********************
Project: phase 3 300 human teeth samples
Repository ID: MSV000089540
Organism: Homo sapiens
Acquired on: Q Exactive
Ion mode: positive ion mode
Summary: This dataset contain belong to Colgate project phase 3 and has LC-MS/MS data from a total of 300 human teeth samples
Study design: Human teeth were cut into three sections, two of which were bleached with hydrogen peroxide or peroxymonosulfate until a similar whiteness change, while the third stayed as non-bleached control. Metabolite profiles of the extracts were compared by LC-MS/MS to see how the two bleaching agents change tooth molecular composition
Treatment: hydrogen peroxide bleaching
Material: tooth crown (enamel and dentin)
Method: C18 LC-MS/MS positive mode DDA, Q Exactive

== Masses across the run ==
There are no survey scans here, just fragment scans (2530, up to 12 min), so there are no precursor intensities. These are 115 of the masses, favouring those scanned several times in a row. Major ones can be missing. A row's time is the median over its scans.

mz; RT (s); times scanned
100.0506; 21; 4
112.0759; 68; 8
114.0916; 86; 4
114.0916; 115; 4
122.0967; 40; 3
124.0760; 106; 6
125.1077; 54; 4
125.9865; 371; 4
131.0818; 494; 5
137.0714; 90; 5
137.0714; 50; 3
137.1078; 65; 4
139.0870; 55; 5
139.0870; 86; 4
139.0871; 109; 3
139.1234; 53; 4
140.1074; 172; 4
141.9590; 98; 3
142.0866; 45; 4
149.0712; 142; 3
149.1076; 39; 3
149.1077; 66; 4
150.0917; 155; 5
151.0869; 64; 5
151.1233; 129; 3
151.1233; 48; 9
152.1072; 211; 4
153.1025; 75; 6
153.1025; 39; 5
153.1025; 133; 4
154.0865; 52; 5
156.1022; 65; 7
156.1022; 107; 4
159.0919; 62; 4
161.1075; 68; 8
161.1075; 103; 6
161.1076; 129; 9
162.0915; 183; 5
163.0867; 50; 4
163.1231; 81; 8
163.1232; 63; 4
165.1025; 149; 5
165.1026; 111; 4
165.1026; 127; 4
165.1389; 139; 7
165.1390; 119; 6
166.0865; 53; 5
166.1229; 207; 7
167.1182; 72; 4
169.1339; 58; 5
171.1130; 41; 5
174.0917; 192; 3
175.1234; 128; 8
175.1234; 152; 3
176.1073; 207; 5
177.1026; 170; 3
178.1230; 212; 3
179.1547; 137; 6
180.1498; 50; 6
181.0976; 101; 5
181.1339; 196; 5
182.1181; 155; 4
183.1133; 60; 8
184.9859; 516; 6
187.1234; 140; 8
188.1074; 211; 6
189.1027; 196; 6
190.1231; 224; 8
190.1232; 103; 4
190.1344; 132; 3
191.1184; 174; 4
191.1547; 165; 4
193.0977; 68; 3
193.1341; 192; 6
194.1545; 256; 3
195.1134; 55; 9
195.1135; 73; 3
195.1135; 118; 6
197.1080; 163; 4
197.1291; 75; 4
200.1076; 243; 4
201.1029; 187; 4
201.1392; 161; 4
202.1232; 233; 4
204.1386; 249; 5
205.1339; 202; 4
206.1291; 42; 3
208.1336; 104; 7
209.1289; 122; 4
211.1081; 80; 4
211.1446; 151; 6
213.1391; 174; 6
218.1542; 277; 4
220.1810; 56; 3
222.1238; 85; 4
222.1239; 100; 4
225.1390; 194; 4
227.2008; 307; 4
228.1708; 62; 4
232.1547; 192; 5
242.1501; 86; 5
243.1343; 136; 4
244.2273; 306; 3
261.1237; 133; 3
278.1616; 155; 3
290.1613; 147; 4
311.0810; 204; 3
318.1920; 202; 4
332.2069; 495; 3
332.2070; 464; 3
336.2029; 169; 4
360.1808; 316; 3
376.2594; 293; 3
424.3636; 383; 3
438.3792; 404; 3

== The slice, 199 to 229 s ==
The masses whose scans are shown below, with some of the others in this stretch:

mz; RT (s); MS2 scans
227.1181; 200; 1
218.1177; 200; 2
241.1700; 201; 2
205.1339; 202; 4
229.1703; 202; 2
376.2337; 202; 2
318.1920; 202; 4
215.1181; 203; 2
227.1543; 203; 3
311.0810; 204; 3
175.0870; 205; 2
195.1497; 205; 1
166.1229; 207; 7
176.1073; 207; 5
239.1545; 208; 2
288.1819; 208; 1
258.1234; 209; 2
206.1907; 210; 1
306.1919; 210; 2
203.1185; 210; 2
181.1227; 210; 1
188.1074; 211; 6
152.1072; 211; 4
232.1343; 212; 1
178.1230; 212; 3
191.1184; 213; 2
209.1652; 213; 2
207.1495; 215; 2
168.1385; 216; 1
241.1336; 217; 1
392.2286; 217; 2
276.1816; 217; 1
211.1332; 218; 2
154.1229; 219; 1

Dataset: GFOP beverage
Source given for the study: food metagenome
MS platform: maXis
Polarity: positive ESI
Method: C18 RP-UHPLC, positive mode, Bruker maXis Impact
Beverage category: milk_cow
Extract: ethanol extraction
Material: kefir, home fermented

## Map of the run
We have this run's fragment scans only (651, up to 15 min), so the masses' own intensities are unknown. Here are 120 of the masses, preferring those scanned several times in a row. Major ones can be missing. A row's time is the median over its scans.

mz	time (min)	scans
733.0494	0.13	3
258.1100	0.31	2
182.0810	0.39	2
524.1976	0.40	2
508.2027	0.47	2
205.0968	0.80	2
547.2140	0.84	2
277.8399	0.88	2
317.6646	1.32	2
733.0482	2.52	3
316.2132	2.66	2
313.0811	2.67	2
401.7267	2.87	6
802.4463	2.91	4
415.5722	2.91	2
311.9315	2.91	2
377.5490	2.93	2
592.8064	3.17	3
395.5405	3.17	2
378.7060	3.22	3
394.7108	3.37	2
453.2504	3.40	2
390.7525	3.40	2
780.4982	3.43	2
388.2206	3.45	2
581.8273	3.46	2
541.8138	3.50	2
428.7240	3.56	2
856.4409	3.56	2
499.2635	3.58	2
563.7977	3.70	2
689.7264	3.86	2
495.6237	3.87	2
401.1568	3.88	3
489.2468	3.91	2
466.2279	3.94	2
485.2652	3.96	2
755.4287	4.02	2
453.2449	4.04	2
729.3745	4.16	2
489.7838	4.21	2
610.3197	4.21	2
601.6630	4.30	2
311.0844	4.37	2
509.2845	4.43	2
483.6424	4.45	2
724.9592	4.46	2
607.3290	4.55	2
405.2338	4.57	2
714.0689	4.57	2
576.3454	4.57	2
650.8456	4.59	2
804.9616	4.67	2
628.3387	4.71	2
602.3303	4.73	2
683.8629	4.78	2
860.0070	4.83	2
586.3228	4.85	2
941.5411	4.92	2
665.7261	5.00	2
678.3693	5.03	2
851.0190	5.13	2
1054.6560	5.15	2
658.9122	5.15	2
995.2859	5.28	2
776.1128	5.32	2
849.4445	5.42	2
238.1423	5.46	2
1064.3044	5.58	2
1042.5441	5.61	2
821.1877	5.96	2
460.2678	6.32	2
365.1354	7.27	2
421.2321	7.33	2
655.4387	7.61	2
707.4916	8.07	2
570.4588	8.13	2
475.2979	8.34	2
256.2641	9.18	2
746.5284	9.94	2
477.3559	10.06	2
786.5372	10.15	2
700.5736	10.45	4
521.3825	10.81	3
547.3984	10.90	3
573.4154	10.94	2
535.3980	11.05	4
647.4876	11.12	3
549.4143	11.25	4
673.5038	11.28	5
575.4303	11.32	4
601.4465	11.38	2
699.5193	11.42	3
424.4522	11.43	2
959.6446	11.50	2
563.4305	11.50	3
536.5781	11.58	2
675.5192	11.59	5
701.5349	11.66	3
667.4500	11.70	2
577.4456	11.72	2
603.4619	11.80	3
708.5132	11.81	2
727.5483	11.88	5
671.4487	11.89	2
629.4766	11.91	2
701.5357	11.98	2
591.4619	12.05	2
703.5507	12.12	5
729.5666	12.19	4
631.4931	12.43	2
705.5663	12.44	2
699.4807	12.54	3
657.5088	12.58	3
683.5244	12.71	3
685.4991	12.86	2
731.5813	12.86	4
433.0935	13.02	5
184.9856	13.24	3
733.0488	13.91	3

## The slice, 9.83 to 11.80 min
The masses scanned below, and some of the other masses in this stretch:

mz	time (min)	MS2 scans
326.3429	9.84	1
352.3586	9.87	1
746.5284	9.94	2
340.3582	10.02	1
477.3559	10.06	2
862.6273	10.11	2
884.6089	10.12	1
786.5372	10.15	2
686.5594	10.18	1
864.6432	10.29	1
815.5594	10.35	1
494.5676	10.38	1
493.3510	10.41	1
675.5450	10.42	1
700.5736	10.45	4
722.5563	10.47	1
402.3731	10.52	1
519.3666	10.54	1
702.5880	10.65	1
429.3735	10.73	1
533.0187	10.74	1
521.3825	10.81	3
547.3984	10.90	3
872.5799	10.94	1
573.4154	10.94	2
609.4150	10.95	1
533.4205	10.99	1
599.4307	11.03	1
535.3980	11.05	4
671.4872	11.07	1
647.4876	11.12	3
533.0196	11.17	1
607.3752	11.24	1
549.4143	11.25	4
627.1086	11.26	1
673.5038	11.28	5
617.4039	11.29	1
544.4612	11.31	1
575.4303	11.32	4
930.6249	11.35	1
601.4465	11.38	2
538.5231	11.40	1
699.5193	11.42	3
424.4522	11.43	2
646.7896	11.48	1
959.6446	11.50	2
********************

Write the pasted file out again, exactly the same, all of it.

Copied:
Project: phase 3 300 human teeth samples
Repository ID: MSV000089540
Organism: Homo sapiens
Acquired on: Q Exactive
Ion mode: positive ion mode
Summary: This dataset contain belong to Colgate project phase 3 and has LC-MS/MS data from a total of 300 human teeth samples
Study design: Human teeth were cut into three sections, two of which were bleached with hydrogen peroxide or peroxymonosulfate until a similar whiteness change, while the third stayed as non-bleached control. Metabolite profiles of the extracts were compared by LC-MS/MS to see how the two bleaching agents change tooth molecular composition
Treatment: hydrogen peroxide bleaching
Material: tooth crown (enamel and dentin)
Method: C18 LC-MS/MS positive mode DDA, Q Exactive

== Masses across the run ==
There are no survey scans here, just fragment scans (2530, up to 12 min), so there are no precursor intensities. These are 115 of the masses, favouring those scanned several times in a row. Major ones can be missing. A row's time is the median over its scans.

mz; RT (s); times scanned
100.0506; 21; 4
112.0759; 68; 8
114.0916; 86; 4
114.0916; 115; 4
122.0967; 40; 3
124.0760; 106; 6
125.1077; 54; 4
125.9865; 371; 4
131.0818; 494; 5
137.0714; 90; 5
137.0714; 50; 3
137.1078; 65; 4
139.0870; 55; 5
139.0870; 86; 4
139.0871; 109; 3
139.1234; 53; 4
140.1074; 172; 4
141.9590; 98; 3
142.0866; 45; 4
149.0712; 142; 3
149.1076; 39; 3
149.1077; 66; 4
150.0917; 155; 5
151.0869; 64; 5
151.1233; 129; 3
151.1233; 48; 9
152.1072; 211; 4
153.1025; 75; 6
153.1025; 39; 5
153.1025; 133; 4
154.0865; 52; 5
156.1022; 65; 7
156.1022; 107; 4
159.0919; 62; 4
161.1075; 68; 8
161.1075; 103; 6
161.1076; 129; 9
162.0915; 183; 5
163.0867; 50; 4
163.1231; 81; 8
163.1232; 63; 4
165.1025; 149; 5
165.1026; 111; 4
165.1026; 127; 4
165.1389; 139; 7
165.1390; 119; 6
166.0865; 53; 5
166.1229; 207; 7
167.1182; 72; 4
169.1339; 58; 5
171.1130; 41; 5
174.0917; 192; 3
175.1234; 128; 8
175.1234; 152; 3
176.1073; 207; 5
177.1026; 170; 3
178.1230; 212; 3
179.1547; 137; 6
180.1498; 50; 6
181.0976; 101; 5
181.1339; 196; 5
182.1181; 155; 4
183.1133; 60; 8
184.9859; 516; 6
187.1234; 140; 8
188.1074; 211; 6
189.1027; 196; 6
190.1231; 224; 8
190.1232; 103; 4
190.1344; 132; 3
191.1184; 174; 4
191.1547; 165; 4
193.0977; 68; 3
193.1341; 192; 6
194.1545; 256; 3
195.1134; 55; 9
195.1135; 73; 3
195.1135; 118; 6
197.1080; 163; 4
197.1291; 75; 4
200.1076; 243; 4
201.1029; 187; 4
201.1392; 161; 4
202.1232; 233; 4
204.1386; 249; 5
205.1339; 202; 4
206.1291; 42; 3
208.1336; 104; 7
209.1289; 122; 4
211.1081; 80; 4
211.1446; 151; 6
213.1391; 174; 6
218.1542; 277; 4
220.1810; 56; 3
222.1238; 85; 4
222.1239; 100; 4
225.1390; 194; 4
227.2008; 307; 4
228.1708; 62; 4
232.1547; 192; 5
242.1501; 86; 5
243.1343; 136; 4
244.2273; 306; 3
261.1237; 133; 3
278.1616; 155; 3
290.1613; 147; 4
311.0810; 204; 3
318.1920; 202; 4
332.2069; 495; 3
332.2070; 464; 3
336.2029; 169; 4
360.1808; 316; 3
376.2594; 293; 3
424.3636; 383; 3
438.3792; 404; 3

== The slice, 199 to 229 s ==
The masses whose scans are shown below, with some of the others in this stretch:

mz; RT (s); MS2 scans
227.1181; 200; 1
218.1177; 200; 2
241.1700; 201; 2
205.1339; 202; 4
229.1703; 202; 2
376.2337; 202; 2
318.1920; 202; 4
215.1181; 203; 2
227.1543; 203; 3
311.0810; 204; 3
175.0870; 205; 2
195.1497; 205; 1
166.1229; 207; 7
176.1073; 207; 5
239.1545; 208; 2
288.1819; 208; 1
258.1234; 209; 2
206.1907; 210; 1
306.1919; 210; 2
203.1185; 210; 2
181.1227; 210; 1
188.1074; 211; 6
152.1072; 211; 4
232.1343; 212; 1
178.1230; 212; 3
191.1184; 213; 2
209.1652; 213; 2
207.1495; 215; 2
168.1385; 216; 1
241.1336; 217; 1
392.2286; 217; 2
276.1816; 217; 1
211.1332; 218; 2
154.1229; 219; 1

Dataset: GFOP beverage
Source given for the study: food metagenome
MS platform: maXis
Polarity: positive ESI
Method: C18 RP-UHPLC, positive mode, Bruker maXis Impact
Beverage category: milk_cow
Extract: ethanol extraction
Material: kefir, home fermented

## Map of the run
We have this run's fragment scans only (651, up to 15 min), so the masses' own intensities are unknown. Here are 120 of the masses, preferring those scanned several times in a row. Major ones can be missing. A row's time is the median over its scans.

mz	time (min)	scans
733.0494	0.13	3
258.1100	0.31	2
182.0810	0.39	2
524.1976	0.40	2
508.2027	0.47	2
205.0968	0.80	2
547.2140	0.84	2
277.8399	0.88	2
317.6646	1.32	2
733.0482	2.52	3
316.2132	2.66	2
313.0811	2.67	2
401.7267	2.87	6
802.4463	2.91	4
415.5722	2.91	2
311.9315	2.91	2
377.5490	2.93	2
592.8064	3.17	3
395.5405	3.17	2
378.7060	3.22	3
394.7108	3.37	2
453.2504	3.40	2
390.7525	3.40	2
780.4982	3.43	2
388.2206	3.45	2
581.8273	3.46	2
541.8138	3.50	2
428.7240	3.56	2
856.4409	3.56	2
499.2635	3.58	2
563.7977	3.70	2
689.7264	3.86	2
495.6237	3.87	2
401.1568	3.88	3
489.2468	3.91	2
466.2279	3.94	2
485.2652	3.96	2
755.4287	4.02	2
453.2449	4.04	2
729.3745	4.16	2
489.7838	4.21	2
610.3197	4.21	2
601.6630	4.30	2
311.0844	4.37	2
509.2845	4.43	2
483.6424	4.45	2
724.9592	4.46	2
607.3290	4.55	2
405.2338	4.57	2
714.0689	4.57	2
576.3454	4.57	2
650.8456	4.59	2
804.9616	4.67	2
628.3387	4.71	2
602.3303	4.73	2
683.8629	4.78	2
860.0070	4.83	2
586.3228	4.85	2
941.5411	4.92	2
665.7261	5.00	2
678.3693	5.03	2
851.0190	5.13	2
1054.6560	5.15	2
658.9122	5.15	2
995.2859	5.28	2
776.1128	5.32	2
849.4445	5.42	2
238.1423	5.46	2
1064.3044	5.58	2
1042.5441	5.61	2
821.1877	5.96	2
460.2678	6.32	2
365.1354	7.27	2
421.2321	7.33	2
655.4387	7.61	2
707.4916	8.07	2
570.4588	8.13	2
475.2979	8.34	2
256.2641	9.18	2
746.5284	9.94	2
477.3559	10.06	2
786.5372	10.15	2
700.5736	10.45	4
521.3825	10.81	3
547.3984	10.90	3
573.4154	10.94	2
535.3980	11.05	4
647.4876	11.12	3
549.4143	11.25	4
673.5038	11.28	5
575.4303	11.32	4
601.4465	11.38	2
699.5193	11.42	3
424.4522	11.43	2
959.6446	11.50	2
563.4305	11.50	3
536.5781	11.58	2
675.5192	11.59	5
701.5349	11.66	3
667.4500	11.70	2
577.4456	11.72	2
603.4619	11.80	3
708.5132	11.81	2
727.5483	11.88	5
671.4487	11.89	2
629.4766	11.91	2
701.5357	11.98	2
591.4619	12.05	2
703.5507	12.12	5
729.5666	12.19	4
631.4931	12.43	2
705.5663	12.44	2
699.4807	12.54	3
657.5088	12.58	3
683.5244	12.71	3
685.4991	12.86	2
731.5813	12.86	4
433.0935	13.02	5
184.9856	13.24	3
733.0488	13.91	3

## The slice, 9.83 to 11.80 min
The masses scanned below, and some of the other masses in this stretch:

mz	time (min)	MS2 scans
326.3429	9.84	1
352.3586	9.87	1
746.5284	9.94	2
340.3582	10.02	1
477.3559	10.06	2
862.6273	10.11	2
884.6089	10.12	1
786.5372	10.15	2
686.5594	10.18	1
864.6432	10.29	1
815.5594	10.35	1
494.5676	10.38	1
493.3510	10.41	1
675.5450	10.42	1
700.5736	10.45	4
722.5563	10.47	1
402.3731	10.52	1
519.3666	10.54	1
702.5880	10.65	1
429.3735	10.73	1
533.0187	10.74	1
521.3825	10.81	3
547.3984	10.90	3
872.5799	10.94	1
573.4154	10.94	2
609.4150	10.95	1
533.4205	10.99	1
599.4307	11.03	1
535.3980	11.05	4
671.4872	11.07	1
647.4876	11.12	3
533.0196	11.17	1
607.3752	11.24	1
549.4143	11.25	4
627.1086	11.26	1
673.5038	11.28	5
617.4039	11.29	1
544.4612	11.31	1
575.4303	11.32	4
930.6249	11.35	1
601.4465	11.38	2
538.5231	11.40	1
699.5193	11.42	3
424.4522	11.43	2
646.7896	11.48	1
959.6446	11.50	2